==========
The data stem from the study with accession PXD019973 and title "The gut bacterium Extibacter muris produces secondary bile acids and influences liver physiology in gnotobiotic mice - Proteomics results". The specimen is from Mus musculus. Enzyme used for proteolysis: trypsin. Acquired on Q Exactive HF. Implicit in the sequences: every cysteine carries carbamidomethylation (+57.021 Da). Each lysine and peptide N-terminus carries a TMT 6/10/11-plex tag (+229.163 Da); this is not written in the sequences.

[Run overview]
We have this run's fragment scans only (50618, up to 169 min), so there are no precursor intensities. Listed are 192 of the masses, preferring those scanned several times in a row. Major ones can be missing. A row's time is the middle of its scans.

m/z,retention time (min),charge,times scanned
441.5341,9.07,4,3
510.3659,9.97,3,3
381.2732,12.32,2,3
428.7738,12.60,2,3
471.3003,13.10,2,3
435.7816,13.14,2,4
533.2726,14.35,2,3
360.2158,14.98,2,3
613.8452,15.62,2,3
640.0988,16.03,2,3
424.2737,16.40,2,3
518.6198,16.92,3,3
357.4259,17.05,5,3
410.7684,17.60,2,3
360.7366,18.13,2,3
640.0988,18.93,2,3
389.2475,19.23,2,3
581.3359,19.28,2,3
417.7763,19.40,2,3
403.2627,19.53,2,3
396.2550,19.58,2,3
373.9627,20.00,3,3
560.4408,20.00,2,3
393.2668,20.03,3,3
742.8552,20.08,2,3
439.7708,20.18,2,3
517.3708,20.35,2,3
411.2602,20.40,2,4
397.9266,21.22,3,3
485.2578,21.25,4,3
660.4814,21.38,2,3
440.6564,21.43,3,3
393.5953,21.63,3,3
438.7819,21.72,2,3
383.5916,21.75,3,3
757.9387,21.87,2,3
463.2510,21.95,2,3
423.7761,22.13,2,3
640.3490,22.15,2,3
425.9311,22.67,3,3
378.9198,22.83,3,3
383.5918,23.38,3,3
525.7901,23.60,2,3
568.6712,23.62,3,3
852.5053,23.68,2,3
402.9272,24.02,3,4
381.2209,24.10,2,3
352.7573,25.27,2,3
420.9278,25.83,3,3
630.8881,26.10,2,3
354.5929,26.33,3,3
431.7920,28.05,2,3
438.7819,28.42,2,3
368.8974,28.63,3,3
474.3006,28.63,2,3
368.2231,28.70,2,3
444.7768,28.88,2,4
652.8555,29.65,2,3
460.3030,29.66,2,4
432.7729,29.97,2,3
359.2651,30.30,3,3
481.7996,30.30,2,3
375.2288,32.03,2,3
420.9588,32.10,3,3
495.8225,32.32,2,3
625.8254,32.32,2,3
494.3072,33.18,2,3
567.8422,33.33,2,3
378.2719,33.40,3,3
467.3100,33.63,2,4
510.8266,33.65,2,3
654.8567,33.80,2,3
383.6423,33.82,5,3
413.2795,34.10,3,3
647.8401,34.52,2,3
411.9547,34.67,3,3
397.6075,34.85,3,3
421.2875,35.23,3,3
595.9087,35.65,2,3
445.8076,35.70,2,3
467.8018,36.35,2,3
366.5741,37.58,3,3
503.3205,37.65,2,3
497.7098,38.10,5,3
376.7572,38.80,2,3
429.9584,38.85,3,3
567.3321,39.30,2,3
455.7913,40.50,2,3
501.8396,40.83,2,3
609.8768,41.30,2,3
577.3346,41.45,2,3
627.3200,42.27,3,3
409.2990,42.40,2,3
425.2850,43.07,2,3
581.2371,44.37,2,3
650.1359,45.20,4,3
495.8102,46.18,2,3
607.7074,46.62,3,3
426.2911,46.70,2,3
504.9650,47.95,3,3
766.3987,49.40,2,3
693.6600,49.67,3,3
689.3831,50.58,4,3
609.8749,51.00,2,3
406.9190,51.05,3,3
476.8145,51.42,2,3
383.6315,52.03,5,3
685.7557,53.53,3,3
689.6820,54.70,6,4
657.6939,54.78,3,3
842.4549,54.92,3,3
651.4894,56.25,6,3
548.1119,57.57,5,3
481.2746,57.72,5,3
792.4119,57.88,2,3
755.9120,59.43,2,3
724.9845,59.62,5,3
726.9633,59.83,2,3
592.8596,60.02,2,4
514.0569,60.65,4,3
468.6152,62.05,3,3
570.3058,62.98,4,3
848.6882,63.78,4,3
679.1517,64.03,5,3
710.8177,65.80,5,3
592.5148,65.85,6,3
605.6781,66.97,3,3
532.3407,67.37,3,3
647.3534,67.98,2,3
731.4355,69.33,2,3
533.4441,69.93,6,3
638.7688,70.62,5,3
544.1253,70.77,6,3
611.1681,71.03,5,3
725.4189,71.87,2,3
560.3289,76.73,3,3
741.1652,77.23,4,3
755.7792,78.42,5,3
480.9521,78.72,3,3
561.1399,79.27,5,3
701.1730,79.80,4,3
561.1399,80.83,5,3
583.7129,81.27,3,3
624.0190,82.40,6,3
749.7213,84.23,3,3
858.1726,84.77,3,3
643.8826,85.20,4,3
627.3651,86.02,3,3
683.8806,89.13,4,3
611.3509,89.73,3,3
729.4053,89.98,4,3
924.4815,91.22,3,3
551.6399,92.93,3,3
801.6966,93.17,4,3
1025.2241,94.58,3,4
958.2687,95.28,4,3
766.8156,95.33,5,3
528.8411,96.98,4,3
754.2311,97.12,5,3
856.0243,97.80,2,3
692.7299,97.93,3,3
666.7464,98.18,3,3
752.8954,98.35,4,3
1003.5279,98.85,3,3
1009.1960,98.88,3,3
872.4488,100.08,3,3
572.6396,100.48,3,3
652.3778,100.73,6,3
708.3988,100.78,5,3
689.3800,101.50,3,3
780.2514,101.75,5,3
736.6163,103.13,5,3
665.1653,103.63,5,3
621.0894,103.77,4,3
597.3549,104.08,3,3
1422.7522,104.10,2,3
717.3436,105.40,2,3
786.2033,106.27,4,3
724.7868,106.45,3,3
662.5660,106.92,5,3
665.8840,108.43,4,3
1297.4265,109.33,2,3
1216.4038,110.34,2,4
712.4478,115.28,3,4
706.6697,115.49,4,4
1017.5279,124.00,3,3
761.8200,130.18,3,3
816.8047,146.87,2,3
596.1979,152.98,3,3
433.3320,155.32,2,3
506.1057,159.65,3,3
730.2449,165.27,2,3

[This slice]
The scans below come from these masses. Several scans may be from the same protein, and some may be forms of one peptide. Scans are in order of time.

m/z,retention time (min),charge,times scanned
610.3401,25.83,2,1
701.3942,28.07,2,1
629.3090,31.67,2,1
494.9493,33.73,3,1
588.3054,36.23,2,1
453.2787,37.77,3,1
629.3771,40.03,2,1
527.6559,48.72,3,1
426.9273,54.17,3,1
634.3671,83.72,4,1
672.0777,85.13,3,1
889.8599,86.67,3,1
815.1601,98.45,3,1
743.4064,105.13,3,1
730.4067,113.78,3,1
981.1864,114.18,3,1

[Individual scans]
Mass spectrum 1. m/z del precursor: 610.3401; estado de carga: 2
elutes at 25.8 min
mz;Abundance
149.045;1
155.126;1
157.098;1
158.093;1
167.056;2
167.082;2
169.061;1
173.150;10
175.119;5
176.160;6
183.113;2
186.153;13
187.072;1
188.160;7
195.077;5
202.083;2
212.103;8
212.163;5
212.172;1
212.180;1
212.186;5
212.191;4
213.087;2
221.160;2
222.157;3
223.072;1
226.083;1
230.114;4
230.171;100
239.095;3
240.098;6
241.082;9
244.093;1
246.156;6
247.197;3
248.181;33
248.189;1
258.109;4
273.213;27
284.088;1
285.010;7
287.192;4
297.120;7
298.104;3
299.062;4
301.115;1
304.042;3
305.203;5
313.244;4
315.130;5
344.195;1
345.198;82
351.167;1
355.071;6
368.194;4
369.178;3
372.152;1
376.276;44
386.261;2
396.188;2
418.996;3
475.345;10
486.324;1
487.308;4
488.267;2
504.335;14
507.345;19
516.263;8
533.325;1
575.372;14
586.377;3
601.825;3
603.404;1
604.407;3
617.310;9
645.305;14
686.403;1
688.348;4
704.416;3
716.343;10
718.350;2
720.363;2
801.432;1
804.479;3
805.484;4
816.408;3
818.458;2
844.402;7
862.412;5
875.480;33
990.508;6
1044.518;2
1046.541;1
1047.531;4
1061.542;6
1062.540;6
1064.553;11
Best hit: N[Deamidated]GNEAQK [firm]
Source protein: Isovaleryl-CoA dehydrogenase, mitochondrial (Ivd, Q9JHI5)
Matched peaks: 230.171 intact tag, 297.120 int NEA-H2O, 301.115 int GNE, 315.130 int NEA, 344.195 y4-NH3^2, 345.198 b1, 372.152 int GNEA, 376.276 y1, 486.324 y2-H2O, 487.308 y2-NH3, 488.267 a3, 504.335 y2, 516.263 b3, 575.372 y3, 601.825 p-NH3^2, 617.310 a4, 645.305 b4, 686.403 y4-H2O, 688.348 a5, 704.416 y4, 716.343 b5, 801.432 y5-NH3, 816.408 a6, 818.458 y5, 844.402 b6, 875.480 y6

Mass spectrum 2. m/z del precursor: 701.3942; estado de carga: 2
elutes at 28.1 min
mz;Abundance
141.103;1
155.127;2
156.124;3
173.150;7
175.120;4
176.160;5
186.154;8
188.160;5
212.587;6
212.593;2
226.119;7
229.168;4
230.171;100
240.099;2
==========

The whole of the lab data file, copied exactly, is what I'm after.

The data stem from the study with accession PXD019973 and title "The gut bacterium Extibacter muris produces secondary bile acids and influences liver physiology in gnotobiotic mice - Proteomics results". The specimen is from Mus musculus. Enzyme used for proteolysis: trypsin. Acquired on Q Exactive HF. Implicit in the sequences: every cysteine carries carbamidomethylation (+57.021 Da). Each lysine and peptide N-terminus carries a TMT 6/10/11-plex tag (+229.163 Da); this is not written in the sequences.

[Run overview]
We have this run's fragment scans only (50618, up to 169 min), so there are no precursor intensities. Listed are 192 of the masses, preferring those scanned several times in a row. Major ones can be missing. A row's time is the middle of its scans.

m/z,retention time (min),charge,times scanned
441.5341,9.07,4,3
510.3659,9.97,3,3
381.2732,12.32,2,3
428.7738,12.60,2,3
471.3003,13.10,2,3
435.7816,13.14,2,4
533.2726,14.35,2,3
360.2158,14.98,2,3
613.8452,15.62,2,3
640.0988,16.03,2,3
424.2737,16.40,2,3
518.6198,16.92,3,3
357.4259,17.05,5,3
410.7684,17.60,2,3
360.7366,18.13,2,3
640.0988,18.93,2,3
389.2475,19.23,2,3
581.3359,19.28,2,3
417.7763,19.40,2,3
403.2627,19.53,2,3
396.2550,19.58,2,3
373.9627,20.00,3,3
560.4408,20.00,2,3
393.2668,20.03,3,3
742.8552,20.08,2,3
439.7708,20.18,2,3
517.3708,20.35,2,3
411.2602,20.40,2,4
397.9266,21.22,3,3
485.2578,21.25,4,3
660.4814,21.38,2,3
440.6564,21.43,3,3
393.5953,21.63,3,3
438.7819,21.72,2,3
383.5916,21.75,3,3
757.9387,21.87,2,3
463.2510,21.95,2,3
423.7761,22.13,2,3
640.3490,22.15,2,3
425.9311,22.67,3,3
378.9198,22.83,3,3
383.5918,23.38,3,3
525.7901,23.60,2,3
568.6712,23.62,3,3
852.5053,23.68,2,3
402.9272,24.02,3,4
381.2209,24.10,2,3
352.7573,25.27,2,3
420.9278,25.83,3,3
630.8881,26.10,2,3
354.5929,26.33,3,3
431.7920,28.05,2,3
438.7819,28.42,2,3
368.8974,28.63,3,3
474.3006,28.63,2,3
368.2231,28.70,2,3
444.7768,28.88,2,4
652.8555,29.65,2,3
460.3030,29.66,2,4
432.7729,29.97,2,3
359.2651,30.30,3,3
481.7996,30.30,2,3
375.2288,32.03,2,3
420.9588,32.10,3,3
495.8225,32.32,2,3
625.8254,32.32,2,3
494.3072,33.18,2,3
567.8422,33.33,2,3
378.2719,33.40,3,3
467.3100,33.63,2,4
510.8266,33.65,2,3
654.8567,33.80,2,3
383.6423,33.82,5,3
413.2795,34.10,3,3
647.8401,34.52,2,3
411.9547,34.67,3,3
397.6075,34.85,3,3
421.2875,35.23,3,3
595.9087,35.65,2,3
445.8076,35.70,2,3
467.8018,36.35,2,3
366.5741,37.58,3,3
503.3205,37.65,2,3
497.7098,38.10,5,3
376.7572,38.80,2,3
429.9584,38.85,3,3
567.3321,39.30,2,3
455.7913,40.50,2,3
501.8396,40.83,2,3
609.8768,41.30,2,3
577.3346,41.45,2,3
627.3200,42.27,3,3
409.2990,42.40,2,3
425.2850,43.07,2,3
581.2371,44.37,2,3
650.1359,45.20,4,3
495.8102,46.18,2,3
607.7074,46.62,3,3
426.2911,46.70,2,3
504.9650,47.95,3,3
766.3987,49.40,2,3
693.6600,49.67,3,3
689.3831,50.58,4,3
609.8749,51.00,2,3
406.9190,51.05,3,3
476.8145,51.42,2,3
383.6315,52.03,5,3
685.7557,53.53,3,3
689.6820,54.70,6,4
657.6939,54.78,3,3
842.4549,54.92,3,3
651.4894,56.25,6,3
548.1119,57.57,5,3
481.2746,57.72,5,3
792.4119,57.88,2,3
755.9120,59.43,2,3
724.9845,59.62,5,3
726.9633,59.83,2,3
592.8596,60.02,2,4
514.0569,60.65,4,3
468.6152,62.05,3,3
570.3058,62.98,4,3
848.6882,63.78,4,3
679.1517,64.03,5,3
710.8177,65.80,5,3
592.5148,65.85,6,3
605.6781,66.97,3,3
532.3407,67.37,3,3
647.3534,67.98,2,3
731.4355,69.33,2,3
533.4441,69.93,6,3
638.7688,70.62,5,3
544.1253,70.77,6,3
611.1681,71.03,5,3
725.4189,71.87,2,3
560.3289,76.73,3,3
741.1652,77.23,4,3
755.7792,78.42,5,3
480.9521,78.72,3,3
561.1399,79.27,5,3
701.1730,79.80,4,3
561.1399,80.83,5,3
583.7129,81.27,3,3
624.0190,82.40,6,3
749.7213,84.23,3,3
858.1726,84.77,3,3
643.8826,85.20,4,3
627.3651,86.02,3,3
683.8806,89.13,4,3
611.3509,89.73,3,3
729.4053,89.98,4,3
924.4815,91.22,3,3
551.6399,92.93,3,3
801.6966,93.17,4,3
1025.2241,94.58,3,4
958.2687,95.28,4,3
766.8156,95.33,5,3
528.8411,96.98,4,3
754.2311,97.12,5,3
856.0243,97.80,2,3
692.7299,97.93,3,3
666.7464,98.18,3,3
752.8954,98.35,4,3
1003.5279,98.85,3,3
1009.1960,98.88,3,3
872.4488,100.08,3,3
572.6396,100.48,3,3
652.3778,100.73,6,3
708.3988,100.78,5,3
689.3800,101.50,3,3
780.2514,101.75,5,3
736.6163,103.13,5,3
665.1653,103.63,5,3
621.0894,103.77,4,3
597.3549,104.08,3,3
1422.7522,104.10,2,3
717.3436,105.40,2,3
786.2033,106.27,4,3
724.7868,106.45,3,3
662.5660,106.92,5,3
665.8840,108.43,4,3
1297.4265,109.33,2,3
1216.4038,110.34,2,4
712.4478,115.28,3,4
706.6697,115.49,4,4
1017.5279,124.00,3,3
761.8200,130.18,3,3
816.8047,146.87,2,3
596.1979,152.98,3,3
433.3320,155.32,2,3
506.1057,159.65,3,3
730.2449,165.27,2,3

[This slice]
The scans below come from these masses. Several scans may be from the same protein, and some may be forms of one peptide. Scans are in order of time.

m/z,retention time (min),charge,times scanned
610.3401,25.83,2,1
701.3942,28.07,2,1
629.3090,31.67,2,1
494.9493,33.73,3,1
588.3054,36.23,2,1
453.2787,37.77,3,1
629.3771,40.03,2,1
527.6559,48.72,3,1
426.9273,54.17,3,1
634.3671,83.72,4,1
672.0777,85.13,3,1
889.8599,86.67,3,1
815.1601,98.45,3,1
743.4064,105.13,3,1
730.4067,113.78,3,1
981.1864,114.18,3,1

[Individual scans]
Mass spectrum 1. m/z del precursor: 610.3401; estado de carga: 2
elutes at 25.8 min
mz;Abundance
149.045;1
155.126;1
157.098;1
158.093;1
167.056;2
167.082;2
169.061;1
173.150;10
175.119;5
176.160;6
183.113;2
186.153;13
187.072;1
188.160;7
195.077;5
202.083;2
212.103;8
212.163;5
212.172;1
212.180;1
212.186;5
212.191;4
213.087;2
221.160;2
222.157;3
223.072;1
226.083;1
230.114;4
230.171;100
239.095;3
240.098;6
241.082;9
244.093;1
246.156;6
247.197;3
248.181;33
248.189;1
258.109;4
273.213;27
284.088;1
285.010;7
287.192;4
297.120;7
298.104;3
299.062;4
301.115;1
304.042;3
305.203;5
313.244;4
315.130;5
344.195;1
345.198;82
351.167;1
355.071;6
368.194;4
369.178;3
372.152;1
376.276;44
386.261;2
396.188;2
418.996;3
475.345;10
486.324;1
487.308;4
488.267;2
504.335;14
507.345;19
516.263;8
533.325;1
575.372;14
586.377;3
601.825;3
603.404;1
604.407;3
617.310;9
645.305;14
686.403;1
688.348;4
704.416;3
716.343;10
718.350;2
720.363;2
801.432;1
804.479;3
805.484;4
816.408;3
818.458;2
844.402;7
862.412;5
875.480;33
990.508;6
1044.518;2
1046.541;1
1047.531;4
1061.542;6
1062.540;6
1064.553;11
Best hit: N[Deamidated]GNEAQK [firm]
Source protein: Isovaleryl-CoA dehydrogenase, mitochondrial (Ivd, Q9JHI5)
Matched peaks: 230.171 intact tag, 297.120 int NEA-H2O, 301.115 int GNE, 315.130 int NEA, 344.195 y4-NH3^2, 345.198 b1, 372.152 int GNEA, 376.276 y1, 486.324 y2-H2O, 487.308 y2-NH3, 488.267 a3, 504.335 y2, 516.263 b3, 575.372 y3, 601.825 p-NH3^2, 617.310 a4, 645.305 b4, 686.403 y4-H2O, 688.348 a5, 704.416 y4, 716.343 b5, 801.432 y5-NH3, 816.408 a6, 818.458 y5, 844.402 b6, 875.480 y6

Mass spectrum 2. m/z del precursor: 701.3942; estado de carga: 2
elutes at 28.1 min
mz;Abundance
141.103;1
155.127;2
156.124;3
173.150;7
175.120;4
176.160;5
186.154;8
188.160;5
212.587;6
212.593;2
226.119;7
229.168;4
230.171;100
240.099;2